Oil-field services provider Baker Hughes recently reported strong fourth-quarter results. Unfortunately, those results were overshadowed by an increasingly uncertain short-term outlook as a result of plunging oil prices. However, CEO Martin Craighead sees the pain of the downturn leading to long-term gains for the industry.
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Here we go again
In opening comments during the company's quarterly conference call, Craighead emphasized the industry's cyclical nature:
[...] our industry is clearly in the early stages of a down cycle, the same sort of cycle we enter once or twice a decade. As with past cycles, the early days are always marked with a high degree of uncertainty -- which customers will cut spending and by how much, how fast will rig counts drop, and where and when are we going to reach the bottom? And we don't have precise answers to all these questions and no one frankly does. But we have been through this before, many times in fact.
Craighead noted that no matter what analyst or industry executives say, no one can actually predict these downturns, nor when the next up cycle will begin. The industry just knows these downturns happen every few years, and now it needs to adjust. He then launched into a brief history lesson:
What we have learned in the past is that when the market turns down, it turns swiftly. In each of the last three downturns dating back to the 1990s, we have seen North American rig counts fall between 40% and 60% in the space of only 12 months. International rigs don't tend to fall as sharply but begin to drop steadily a couple of months after the first signs of weakness appear in North America.
Craighead said Baker Hughes does not believe "this cycle is going to any different" than prior cycles, and that the company has "navigated" many such pullbacks and surges in the industry.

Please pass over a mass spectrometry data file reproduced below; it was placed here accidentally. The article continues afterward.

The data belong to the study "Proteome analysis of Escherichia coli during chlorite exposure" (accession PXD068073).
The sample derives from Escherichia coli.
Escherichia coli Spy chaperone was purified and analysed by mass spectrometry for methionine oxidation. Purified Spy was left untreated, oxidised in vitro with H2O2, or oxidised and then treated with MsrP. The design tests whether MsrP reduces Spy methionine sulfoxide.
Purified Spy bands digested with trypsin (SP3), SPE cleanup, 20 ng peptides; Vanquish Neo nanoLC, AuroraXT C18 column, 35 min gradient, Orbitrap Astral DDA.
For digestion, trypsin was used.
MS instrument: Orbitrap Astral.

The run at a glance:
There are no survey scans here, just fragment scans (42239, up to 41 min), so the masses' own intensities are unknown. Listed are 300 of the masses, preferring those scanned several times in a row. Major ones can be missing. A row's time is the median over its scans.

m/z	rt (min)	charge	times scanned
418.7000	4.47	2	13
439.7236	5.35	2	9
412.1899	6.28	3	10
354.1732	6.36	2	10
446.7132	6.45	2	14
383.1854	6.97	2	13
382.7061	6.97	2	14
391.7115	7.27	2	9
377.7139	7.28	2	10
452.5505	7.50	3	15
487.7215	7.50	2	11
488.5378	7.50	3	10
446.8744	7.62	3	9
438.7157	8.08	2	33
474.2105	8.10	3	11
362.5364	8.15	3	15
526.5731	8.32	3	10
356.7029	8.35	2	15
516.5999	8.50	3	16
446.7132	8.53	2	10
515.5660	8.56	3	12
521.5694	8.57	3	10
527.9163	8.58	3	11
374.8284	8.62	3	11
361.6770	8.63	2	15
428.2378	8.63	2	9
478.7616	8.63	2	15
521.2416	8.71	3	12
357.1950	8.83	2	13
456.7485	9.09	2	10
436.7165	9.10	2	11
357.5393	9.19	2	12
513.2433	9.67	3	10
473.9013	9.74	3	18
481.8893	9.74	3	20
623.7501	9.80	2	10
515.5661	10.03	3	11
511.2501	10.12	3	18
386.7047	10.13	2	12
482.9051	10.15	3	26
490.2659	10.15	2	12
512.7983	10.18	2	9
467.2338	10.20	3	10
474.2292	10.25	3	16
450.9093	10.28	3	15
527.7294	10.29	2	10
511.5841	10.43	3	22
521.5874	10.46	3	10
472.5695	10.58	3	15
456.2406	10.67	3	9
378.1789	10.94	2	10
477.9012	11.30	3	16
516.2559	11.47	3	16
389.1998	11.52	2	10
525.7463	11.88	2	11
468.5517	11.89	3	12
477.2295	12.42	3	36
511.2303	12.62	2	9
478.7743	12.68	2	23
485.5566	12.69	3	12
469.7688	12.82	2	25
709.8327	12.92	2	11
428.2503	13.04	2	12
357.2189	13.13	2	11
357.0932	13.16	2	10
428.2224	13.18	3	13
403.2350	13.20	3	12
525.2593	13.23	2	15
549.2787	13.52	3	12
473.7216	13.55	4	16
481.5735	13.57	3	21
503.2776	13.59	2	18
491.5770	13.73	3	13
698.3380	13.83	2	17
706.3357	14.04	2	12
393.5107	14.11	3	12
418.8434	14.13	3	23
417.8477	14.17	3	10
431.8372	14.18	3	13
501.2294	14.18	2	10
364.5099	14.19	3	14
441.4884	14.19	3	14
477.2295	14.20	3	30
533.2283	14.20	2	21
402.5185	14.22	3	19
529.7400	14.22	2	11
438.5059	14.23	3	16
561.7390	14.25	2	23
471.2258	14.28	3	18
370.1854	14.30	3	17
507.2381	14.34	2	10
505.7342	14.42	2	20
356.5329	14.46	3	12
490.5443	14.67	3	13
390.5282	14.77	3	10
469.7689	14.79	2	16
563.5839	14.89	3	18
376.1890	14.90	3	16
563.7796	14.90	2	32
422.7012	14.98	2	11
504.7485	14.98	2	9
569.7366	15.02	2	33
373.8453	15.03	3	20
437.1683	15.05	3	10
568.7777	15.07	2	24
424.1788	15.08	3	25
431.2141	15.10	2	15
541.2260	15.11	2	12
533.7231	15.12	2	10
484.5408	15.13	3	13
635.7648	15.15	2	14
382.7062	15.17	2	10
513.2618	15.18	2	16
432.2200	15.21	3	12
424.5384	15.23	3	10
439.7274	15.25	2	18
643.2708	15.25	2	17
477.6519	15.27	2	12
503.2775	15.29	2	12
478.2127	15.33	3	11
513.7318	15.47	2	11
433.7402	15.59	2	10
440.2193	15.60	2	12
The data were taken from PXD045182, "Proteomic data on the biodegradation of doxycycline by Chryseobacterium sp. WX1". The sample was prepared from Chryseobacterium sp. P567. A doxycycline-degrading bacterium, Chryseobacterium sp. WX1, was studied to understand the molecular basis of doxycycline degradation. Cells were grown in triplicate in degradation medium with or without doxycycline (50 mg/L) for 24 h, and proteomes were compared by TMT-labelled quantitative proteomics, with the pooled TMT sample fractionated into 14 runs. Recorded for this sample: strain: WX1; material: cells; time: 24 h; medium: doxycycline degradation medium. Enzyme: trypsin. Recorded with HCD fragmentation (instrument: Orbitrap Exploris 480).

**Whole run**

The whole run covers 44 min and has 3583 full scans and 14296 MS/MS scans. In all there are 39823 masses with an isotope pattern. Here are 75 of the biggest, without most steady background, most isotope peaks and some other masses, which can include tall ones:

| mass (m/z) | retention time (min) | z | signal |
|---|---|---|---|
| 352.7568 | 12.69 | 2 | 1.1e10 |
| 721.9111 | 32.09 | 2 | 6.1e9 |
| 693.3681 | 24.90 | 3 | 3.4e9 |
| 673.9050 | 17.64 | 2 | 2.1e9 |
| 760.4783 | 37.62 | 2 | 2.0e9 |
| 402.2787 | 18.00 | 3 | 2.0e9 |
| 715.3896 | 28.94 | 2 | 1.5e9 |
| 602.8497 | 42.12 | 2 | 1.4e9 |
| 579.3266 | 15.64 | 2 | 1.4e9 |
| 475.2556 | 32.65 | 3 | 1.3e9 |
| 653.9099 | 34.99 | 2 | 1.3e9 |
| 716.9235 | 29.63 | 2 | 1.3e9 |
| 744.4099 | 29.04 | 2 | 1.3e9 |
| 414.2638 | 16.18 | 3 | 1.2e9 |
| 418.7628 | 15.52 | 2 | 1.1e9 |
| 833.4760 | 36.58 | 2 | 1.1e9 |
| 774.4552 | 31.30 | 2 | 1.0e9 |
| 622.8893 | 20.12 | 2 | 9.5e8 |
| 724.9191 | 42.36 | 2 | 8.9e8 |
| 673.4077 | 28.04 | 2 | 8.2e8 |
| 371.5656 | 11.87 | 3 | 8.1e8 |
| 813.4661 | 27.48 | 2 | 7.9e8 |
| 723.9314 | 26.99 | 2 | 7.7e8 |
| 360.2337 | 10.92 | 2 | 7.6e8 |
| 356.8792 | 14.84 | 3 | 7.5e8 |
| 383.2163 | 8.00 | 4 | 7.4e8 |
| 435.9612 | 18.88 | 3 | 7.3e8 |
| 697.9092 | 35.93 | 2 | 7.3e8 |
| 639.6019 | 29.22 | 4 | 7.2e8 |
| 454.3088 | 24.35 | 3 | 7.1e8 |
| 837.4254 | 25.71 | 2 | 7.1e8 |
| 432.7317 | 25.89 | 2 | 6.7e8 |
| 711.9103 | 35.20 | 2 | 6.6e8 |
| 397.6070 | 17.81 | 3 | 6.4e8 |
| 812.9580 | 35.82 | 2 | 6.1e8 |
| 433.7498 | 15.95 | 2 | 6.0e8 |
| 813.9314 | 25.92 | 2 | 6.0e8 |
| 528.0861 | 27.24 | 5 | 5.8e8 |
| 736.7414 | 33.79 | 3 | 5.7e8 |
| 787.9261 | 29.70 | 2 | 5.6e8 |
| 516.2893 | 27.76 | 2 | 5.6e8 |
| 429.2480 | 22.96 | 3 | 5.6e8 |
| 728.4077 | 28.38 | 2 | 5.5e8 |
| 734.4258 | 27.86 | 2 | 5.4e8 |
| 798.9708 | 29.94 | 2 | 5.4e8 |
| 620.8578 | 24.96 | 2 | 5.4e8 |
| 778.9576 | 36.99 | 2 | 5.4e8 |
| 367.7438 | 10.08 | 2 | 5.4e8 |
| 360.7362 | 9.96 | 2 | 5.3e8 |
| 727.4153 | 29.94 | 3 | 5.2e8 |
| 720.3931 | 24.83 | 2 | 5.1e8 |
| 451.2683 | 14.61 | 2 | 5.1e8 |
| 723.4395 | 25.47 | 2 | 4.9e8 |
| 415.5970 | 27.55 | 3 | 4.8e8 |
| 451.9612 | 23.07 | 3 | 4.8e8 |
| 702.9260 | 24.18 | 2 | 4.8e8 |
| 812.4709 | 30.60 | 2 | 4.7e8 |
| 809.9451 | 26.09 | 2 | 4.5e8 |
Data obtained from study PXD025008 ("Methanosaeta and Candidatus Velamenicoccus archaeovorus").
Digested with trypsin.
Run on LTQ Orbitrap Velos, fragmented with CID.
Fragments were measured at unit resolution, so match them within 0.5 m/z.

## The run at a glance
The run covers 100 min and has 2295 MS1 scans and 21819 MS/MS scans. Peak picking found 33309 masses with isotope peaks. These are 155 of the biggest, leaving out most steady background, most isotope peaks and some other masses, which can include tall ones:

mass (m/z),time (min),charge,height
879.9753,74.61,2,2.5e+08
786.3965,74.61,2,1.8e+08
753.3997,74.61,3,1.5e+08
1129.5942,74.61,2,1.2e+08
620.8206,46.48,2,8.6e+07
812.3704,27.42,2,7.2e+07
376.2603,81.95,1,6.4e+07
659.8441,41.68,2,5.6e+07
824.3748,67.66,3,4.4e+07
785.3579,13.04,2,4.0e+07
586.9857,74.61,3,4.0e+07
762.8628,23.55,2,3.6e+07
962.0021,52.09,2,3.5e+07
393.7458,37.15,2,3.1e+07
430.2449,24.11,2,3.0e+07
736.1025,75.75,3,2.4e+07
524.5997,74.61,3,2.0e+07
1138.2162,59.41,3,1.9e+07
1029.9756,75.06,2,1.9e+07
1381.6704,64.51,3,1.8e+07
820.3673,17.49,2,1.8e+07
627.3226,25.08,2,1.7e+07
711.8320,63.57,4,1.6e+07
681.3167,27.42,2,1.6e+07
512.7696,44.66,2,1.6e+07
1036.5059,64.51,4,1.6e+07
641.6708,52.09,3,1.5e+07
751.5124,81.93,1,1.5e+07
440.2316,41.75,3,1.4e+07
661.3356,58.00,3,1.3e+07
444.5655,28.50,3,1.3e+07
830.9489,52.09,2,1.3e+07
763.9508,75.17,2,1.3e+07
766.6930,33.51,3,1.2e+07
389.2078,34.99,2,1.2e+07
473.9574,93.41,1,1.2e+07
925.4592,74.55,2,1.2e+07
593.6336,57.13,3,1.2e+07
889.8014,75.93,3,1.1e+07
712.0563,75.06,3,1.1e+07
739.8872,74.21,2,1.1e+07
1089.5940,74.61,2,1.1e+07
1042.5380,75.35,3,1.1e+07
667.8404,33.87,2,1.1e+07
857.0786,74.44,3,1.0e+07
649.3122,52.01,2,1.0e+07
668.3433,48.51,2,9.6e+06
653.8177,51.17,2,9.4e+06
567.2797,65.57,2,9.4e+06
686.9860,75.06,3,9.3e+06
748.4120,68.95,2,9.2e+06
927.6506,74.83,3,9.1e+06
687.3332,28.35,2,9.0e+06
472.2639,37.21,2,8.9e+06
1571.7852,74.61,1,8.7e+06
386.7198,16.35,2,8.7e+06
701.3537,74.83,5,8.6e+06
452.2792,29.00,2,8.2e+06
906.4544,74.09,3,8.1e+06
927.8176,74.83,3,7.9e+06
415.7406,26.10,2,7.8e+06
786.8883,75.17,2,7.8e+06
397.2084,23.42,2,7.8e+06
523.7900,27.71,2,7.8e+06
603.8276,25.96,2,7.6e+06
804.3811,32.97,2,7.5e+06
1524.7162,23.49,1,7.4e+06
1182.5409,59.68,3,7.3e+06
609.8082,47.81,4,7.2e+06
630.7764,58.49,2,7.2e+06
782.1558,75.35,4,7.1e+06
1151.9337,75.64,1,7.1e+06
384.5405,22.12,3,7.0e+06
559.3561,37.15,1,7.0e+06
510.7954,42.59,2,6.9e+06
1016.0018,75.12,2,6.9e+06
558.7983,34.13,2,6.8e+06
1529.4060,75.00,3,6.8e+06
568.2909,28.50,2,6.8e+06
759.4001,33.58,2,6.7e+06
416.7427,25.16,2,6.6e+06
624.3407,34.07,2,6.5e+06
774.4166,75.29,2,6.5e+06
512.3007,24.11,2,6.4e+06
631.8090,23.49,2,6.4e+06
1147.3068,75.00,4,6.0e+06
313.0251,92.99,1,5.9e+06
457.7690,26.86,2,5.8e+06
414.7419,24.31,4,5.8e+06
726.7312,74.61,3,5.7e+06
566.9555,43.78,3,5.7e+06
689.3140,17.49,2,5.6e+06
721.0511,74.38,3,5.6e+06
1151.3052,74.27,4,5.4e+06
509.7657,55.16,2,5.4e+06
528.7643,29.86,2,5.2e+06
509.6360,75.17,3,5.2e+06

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A word of warning and one of optimism
Craighead, though, said the industry needs to adjust in order to not only survive the downturn but thrive on the other side.
This industry can't simply hope and wait for oil to climb back over $100 a barrel. Instead, we must adapt to a new reality of sustained lower commodity prices. A major element in this new reality will be technology, and to that end we are continuing our investment in fundamental research and product development because our customers' need for innovative new products is more critical than ever before. Today our scientists and research engineers are focused on redefining what is possible and reshaping the limits of the industry's three fundamental challenges, lowering the cost of well construction, optimizing well production, and increasing ultimate recoveries.
By using technology to lower costs, oil companies can get more out of their assets. This will improve profitability in the short term when prices are low, and it will lead to stronger long-term results should oil prices improve, which is still a very distinct possibility, according to Craighead:
[...] longer term, the outlook for our industry remains strong. The world's demand for energy will continue to climb and the supply of energy will continue to increase in complexity requiring greater service intensity and more advanced technologies.
Clearly, the industry has hit a rough patch and will remain weak for a while unless oil prices suddenly burst higher. However, the industry has endured these tough times before and will manage through this trouble as well. That said, the industry must adopt new technologies to bring costs down, as it simply can't bank on the return of $100 oil to bail it out.
The article Baker Hughes Incorporated Sees a Light Amid Oil Market Darkness originally appeared on Fool.com.
Matt DiLallo has no position in any stocks mentioned, but highly values the insight that Baker Hughes management has for investors. The Motley Fool has no position in any of the stocks mentioned. Try any of our Foolish newsletter services free for 30 days. We Fools may not all hold the same opinions, but we all believe that considering a diverse range of insights makes us better investors. The Motley Fool has a disclosure policy.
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